Sabbath 5/6/40/120

Dear Friends,

This week we have been working on Surahs 19 and 20. Both Surahs were early Meccan Surahs written under persecution in the Fifth year of the Prophet’s mission and eight years before the Hijrah in 622 CE.  The First Hijrah was this flight of the poor of the Faith in Mecca in 613 CE.  The calling of the Prophet was thus in 608 CE when he began his mission.

The Flight was conducted under the supervision of the Prophet’s cousin Ja’far.  The Meccans were not content to let the church flee for safety to the Sabbatarian Churches in Abyssinia and sent emissaries to demand their extradition to Mecca.  The idolatrous Meccans of the worship of Baal as Hubal (The Lord) in Mecca at the Ka’aba cunningly tried to place divisions in the Christians in Abyssinia by saying that these Biblical Unitarians were not really converts to Christianity assuming that the Christians should be Trinitarians.  Fortunately the Churches of God in Abyssinia were Biblical Unitarians also and not Binitarians or Ditheists as the Churches of God had sunk to in the Twentieth century heresy under Armstrongism in North America under the Sardis system and more blatant Trinitarianism in the Laodicean system. (See the paper Pillars of Philadelphia (No 283); General Distribution of the Sabbath-keeping Churches (No. 122) and Role of the Fourth Commandment under the Sabbath-keeping Churches of God (No. 170).)

They petitioned the Negus (the King) for extradition of the refugees.  Fortunately the Negus sent for Ja’far and the leaders to answer the request in front of the bishops of Abyssinia. The record of Ja’far’s answer was preserved in the writings of Ibn Ishaq and also by Pickthall in his translation of the Koran and is reproduced in the Introduction to the Surah.

The account is exactly what we would have expected of any representative of the Churches of God over the two millennia since the Christ with the possible exception of recent years. The refugees declared their devotion to the One True God and their observance of the Food Laws and the Tithe or alms system, and to their familial responsibilities in kinship and to their neighbours and their eschewing of lewdness and their adherence to the legal system and their utter rejection of idolatry and of the elevation of others in relation to the One True God Eloah. When the Negus inquired of them, Ja’far referred to the Introduction to Surah 19 and quoted the entry text of 19:1.  That Surah was given to the refugees in order to establish their bona fides with the Abyssinian brethren, which it did. The Negus gave them protection.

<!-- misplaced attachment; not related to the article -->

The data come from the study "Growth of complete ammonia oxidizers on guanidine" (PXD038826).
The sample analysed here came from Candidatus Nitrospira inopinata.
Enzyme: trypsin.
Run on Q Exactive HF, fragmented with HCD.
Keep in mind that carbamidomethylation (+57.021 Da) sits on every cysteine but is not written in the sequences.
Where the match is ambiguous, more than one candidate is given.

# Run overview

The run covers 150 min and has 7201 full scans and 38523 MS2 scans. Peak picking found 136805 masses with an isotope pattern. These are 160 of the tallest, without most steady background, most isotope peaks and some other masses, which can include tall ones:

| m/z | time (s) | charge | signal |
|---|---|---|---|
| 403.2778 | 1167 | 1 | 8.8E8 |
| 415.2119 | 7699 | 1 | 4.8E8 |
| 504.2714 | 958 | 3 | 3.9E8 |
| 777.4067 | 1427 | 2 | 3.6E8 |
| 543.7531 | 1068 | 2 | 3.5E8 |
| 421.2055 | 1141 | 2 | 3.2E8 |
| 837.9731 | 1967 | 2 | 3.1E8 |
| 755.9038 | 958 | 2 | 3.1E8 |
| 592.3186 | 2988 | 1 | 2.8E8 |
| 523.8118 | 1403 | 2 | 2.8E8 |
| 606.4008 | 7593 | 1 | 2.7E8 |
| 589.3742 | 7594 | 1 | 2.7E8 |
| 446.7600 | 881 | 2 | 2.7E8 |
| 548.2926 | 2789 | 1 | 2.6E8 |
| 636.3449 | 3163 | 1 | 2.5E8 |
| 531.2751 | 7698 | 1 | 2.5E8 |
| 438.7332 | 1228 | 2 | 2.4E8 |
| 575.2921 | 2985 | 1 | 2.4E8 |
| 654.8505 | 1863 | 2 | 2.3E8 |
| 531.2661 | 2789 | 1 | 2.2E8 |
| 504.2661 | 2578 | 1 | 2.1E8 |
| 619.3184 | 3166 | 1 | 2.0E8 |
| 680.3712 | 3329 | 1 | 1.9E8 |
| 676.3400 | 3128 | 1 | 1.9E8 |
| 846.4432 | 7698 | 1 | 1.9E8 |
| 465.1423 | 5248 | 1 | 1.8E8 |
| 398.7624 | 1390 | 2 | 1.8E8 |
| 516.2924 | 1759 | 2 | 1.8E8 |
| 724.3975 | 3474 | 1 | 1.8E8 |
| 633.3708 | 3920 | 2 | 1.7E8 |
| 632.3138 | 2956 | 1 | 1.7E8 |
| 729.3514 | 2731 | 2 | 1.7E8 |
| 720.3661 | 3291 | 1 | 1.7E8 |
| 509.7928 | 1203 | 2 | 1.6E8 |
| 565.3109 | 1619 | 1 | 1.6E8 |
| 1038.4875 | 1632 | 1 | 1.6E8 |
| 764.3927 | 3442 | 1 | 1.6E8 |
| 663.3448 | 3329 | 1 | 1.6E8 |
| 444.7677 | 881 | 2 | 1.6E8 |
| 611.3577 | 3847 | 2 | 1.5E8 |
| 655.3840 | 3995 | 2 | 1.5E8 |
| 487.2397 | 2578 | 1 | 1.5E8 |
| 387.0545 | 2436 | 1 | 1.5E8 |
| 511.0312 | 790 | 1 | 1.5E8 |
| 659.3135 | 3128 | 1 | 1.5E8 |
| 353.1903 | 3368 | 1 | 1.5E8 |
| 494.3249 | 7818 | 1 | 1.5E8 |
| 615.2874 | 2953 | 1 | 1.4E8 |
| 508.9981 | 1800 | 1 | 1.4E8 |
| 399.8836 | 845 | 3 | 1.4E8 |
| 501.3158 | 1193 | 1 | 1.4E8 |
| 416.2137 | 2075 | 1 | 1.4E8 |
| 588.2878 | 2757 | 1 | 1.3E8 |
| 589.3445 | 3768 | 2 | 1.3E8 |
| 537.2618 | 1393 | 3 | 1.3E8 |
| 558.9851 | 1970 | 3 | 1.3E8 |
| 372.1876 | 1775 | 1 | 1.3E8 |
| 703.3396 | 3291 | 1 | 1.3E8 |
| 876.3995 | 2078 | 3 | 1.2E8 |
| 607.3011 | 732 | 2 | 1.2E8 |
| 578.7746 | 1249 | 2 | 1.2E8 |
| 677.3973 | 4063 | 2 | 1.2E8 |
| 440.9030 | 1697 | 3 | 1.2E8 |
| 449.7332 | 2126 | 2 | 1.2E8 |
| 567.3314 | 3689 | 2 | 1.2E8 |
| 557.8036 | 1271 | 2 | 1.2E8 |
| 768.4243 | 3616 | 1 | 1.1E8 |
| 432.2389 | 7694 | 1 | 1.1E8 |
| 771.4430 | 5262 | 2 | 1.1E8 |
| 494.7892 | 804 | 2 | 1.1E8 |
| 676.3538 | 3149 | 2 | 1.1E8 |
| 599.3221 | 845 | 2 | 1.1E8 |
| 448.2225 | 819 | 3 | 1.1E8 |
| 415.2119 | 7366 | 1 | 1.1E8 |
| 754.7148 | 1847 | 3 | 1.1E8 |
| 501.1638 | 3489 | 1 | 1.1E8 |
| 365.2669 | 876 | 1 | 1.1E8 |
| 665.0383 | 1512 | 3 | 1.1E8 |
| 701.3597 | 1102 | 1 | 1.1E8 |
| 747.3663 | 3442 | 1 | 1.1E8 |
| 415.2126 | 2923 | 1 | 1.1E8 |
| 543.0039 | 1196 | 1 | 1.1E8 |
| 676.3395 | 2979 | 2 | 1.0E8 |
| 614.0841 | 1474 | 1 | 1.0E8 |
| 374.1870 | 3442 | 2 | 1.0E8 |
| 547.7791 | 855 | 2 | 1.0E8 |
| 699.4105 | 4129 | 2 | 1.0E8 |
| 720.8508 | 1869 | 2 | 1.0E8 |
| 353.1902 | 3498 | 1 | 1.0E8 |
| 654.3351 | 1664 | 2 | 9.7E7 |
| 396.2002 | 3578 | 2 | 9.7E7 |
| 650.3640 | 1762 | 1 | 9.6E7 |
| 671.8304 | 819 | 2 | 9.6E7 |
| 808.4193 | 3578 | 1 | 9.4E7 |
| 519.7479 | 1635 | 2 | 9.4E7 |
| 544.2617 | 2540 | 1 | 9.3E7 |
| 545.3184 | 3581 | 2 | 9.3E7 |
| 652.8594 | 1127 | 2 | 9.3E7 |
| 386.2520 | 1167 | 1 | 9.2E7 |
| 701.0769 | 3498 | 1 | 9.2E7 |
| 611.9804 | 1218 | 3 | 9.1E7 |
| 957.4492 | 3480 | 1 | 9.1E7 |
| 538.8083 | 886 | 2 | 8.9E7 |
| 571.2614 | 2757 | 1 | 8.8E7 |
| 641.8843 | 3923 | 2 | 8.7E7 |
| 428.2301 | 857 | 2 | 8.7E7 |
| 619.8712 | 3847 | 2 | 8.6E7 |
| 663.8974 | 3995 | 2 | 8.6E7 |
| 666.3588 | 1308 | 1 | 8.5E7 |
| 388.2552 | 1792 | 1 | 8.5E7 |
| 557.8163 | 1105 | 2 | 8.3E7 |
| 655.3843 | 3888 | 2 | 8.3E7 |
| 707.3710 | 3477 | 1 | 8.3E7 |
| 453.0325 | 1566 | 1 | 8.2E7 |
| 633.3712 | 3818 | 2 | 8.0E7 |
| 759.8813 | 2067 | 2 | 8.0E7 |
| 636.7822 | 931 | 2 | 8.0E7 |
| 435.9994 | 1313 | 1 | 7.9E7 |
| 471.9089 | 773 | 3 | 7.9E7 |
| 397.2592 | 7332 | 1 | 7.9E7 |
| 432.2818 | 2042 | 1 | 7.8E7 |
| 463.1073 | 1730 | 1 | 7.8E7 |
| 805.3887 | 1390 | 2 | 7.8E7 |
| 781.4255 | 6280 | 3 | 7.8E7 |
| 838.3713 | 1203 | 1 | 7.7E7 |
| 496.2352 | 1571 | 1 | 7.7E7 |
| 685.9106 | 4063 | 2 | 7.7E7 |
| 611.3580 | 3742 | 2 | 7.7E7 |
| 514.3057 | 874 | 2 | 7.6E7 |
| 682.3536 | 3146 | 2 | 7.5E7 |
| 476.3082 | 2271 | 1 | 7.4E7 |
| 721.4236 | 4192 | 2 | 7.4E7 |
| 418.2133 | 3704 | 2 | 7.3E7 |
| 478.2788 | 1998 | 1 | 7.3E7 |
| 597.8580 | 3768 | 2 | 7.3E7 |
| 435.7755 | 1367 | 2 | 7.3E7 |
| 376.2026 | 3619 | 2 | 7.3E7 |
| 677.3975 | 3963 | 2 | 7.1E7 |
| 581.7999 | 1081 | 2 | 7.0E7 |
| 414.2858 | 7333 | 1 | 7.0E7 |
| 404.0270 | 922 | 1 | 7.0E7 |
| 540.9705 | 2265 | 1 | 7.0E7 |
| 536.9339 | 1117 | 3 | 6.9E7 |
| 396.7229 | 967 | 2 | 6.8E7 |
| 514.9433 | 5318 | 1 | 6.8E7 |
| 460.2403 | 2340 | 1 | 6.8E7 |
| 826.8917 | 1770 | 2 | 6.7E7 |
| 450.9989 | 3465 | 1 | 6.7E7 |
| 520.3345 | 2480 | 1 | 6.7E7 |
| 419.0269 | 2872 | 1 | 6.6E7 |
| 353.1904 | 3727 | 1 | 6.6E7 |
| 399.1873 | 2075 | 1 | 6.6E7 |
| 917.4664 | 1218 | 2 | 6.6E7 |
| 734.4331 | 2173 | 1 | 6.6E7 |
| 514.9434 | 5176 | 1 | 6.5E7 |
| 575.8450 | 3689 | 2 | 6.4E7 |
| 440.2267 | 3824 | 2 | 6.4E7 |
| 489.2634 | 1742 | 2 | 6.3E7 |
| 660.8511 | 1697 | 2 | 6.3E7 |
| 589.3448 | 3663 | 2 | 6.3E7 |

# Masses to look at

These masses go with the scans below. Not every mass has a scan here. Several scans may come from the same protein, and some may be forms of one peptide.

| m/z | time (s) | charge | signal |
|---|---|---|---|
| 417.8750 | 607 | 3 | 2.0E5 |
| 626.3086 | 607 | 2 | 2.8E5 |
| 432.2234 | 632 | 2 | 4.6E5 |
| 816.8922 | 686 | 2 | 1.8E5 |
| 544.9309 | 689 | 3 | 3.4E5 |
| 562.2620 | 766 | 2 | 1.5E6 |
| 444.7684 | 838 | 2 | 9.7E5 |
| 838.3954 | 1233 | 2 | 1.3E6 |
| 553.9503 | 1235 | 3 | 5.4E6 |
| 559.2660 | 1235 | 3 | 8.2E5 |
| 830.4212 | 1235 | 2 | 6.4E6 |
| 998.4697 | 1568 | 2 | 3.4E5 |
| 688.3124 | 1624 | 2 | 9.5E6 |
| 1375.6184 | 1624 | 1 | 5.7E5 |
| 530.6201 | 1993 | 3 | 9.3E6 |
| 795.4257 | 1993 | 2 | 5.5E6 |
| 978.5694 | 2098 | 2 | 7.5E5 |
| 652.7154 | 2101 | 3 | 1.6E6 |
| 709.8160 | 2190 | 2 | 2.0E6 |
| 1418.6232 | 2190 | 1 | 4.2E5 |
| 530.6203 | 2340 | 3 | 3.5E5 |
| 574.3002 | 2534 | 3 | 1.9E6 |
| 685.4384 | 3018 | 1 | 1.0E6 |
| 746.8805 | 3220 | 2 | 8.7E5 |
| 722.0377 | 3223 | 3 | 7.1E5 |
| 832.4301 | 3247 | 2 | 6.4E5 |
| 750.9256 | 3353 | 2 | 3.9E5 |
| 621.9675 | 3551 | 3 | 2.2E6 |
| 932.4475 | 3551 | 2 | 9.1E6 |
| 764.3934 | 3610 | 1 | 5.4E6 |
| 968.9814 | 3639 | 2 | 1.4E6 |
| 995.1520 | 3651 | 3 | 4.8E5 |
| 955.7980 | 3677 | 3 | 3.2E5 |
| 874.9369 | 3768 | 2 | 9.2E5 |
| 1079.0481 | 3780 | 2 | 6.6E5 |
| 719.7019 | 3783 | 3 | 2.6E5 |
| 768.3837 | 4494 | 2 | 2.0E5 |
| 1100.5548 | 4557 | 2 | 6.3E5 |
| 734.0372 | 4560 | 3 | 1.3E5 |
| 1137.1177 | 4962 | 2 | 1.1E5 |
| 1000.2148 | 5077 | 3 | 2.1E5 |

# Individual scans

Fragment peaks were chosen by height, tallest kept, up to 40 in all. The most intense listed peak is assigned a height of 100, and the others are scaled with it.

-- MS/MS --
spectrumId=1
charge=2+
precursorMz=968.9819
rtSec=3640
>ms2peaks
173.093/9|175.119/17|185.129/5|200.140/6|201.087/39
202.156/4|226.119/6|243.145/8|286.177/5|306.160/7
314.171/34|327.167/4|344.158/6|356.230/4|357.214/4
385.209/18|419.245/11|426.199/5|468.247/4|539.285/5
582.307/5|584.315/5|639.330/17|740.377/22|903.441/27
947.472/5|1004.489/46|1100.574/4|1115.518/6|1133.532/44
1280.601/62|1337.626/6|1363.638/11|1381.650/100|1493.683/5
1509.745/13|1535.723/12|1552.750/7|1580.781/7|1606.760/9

Soon after they had left Mecca the Prophet was given Surah 20 Ha Ta and he prayed for the conversion of Omar or another of his kind as they needed additional strength.  Omar was a scribe and able to fight as subsequent events also proved. Omar was set on killing the Prophet and while seeking to kill him he heard his sister and brother-in-law reading Ha Ta and a fight ensued with Omar’s sister being wounded.

He was caused to rethink his actions and asked to read what the Prophet had said. On reading the text he was impressed and subsequently called. The Introductions to both Surahs contain the details and the explanatory texts show just what the structure of the Surahs explain. It is without doubt that the Koran was based directly on the Scriptures and was given to explain the Scriptures to the Arabs. When these early Surahs were given there was no Koran and the texts are directly given to the Arabs in Arabic and S19 was written to the Arab Church refugees and to the Churches in Abyssinia for their protection. No one skilled in the texts of Scripture could possibly misunderstand their origin and basis.

Wade Cox
Coordinator General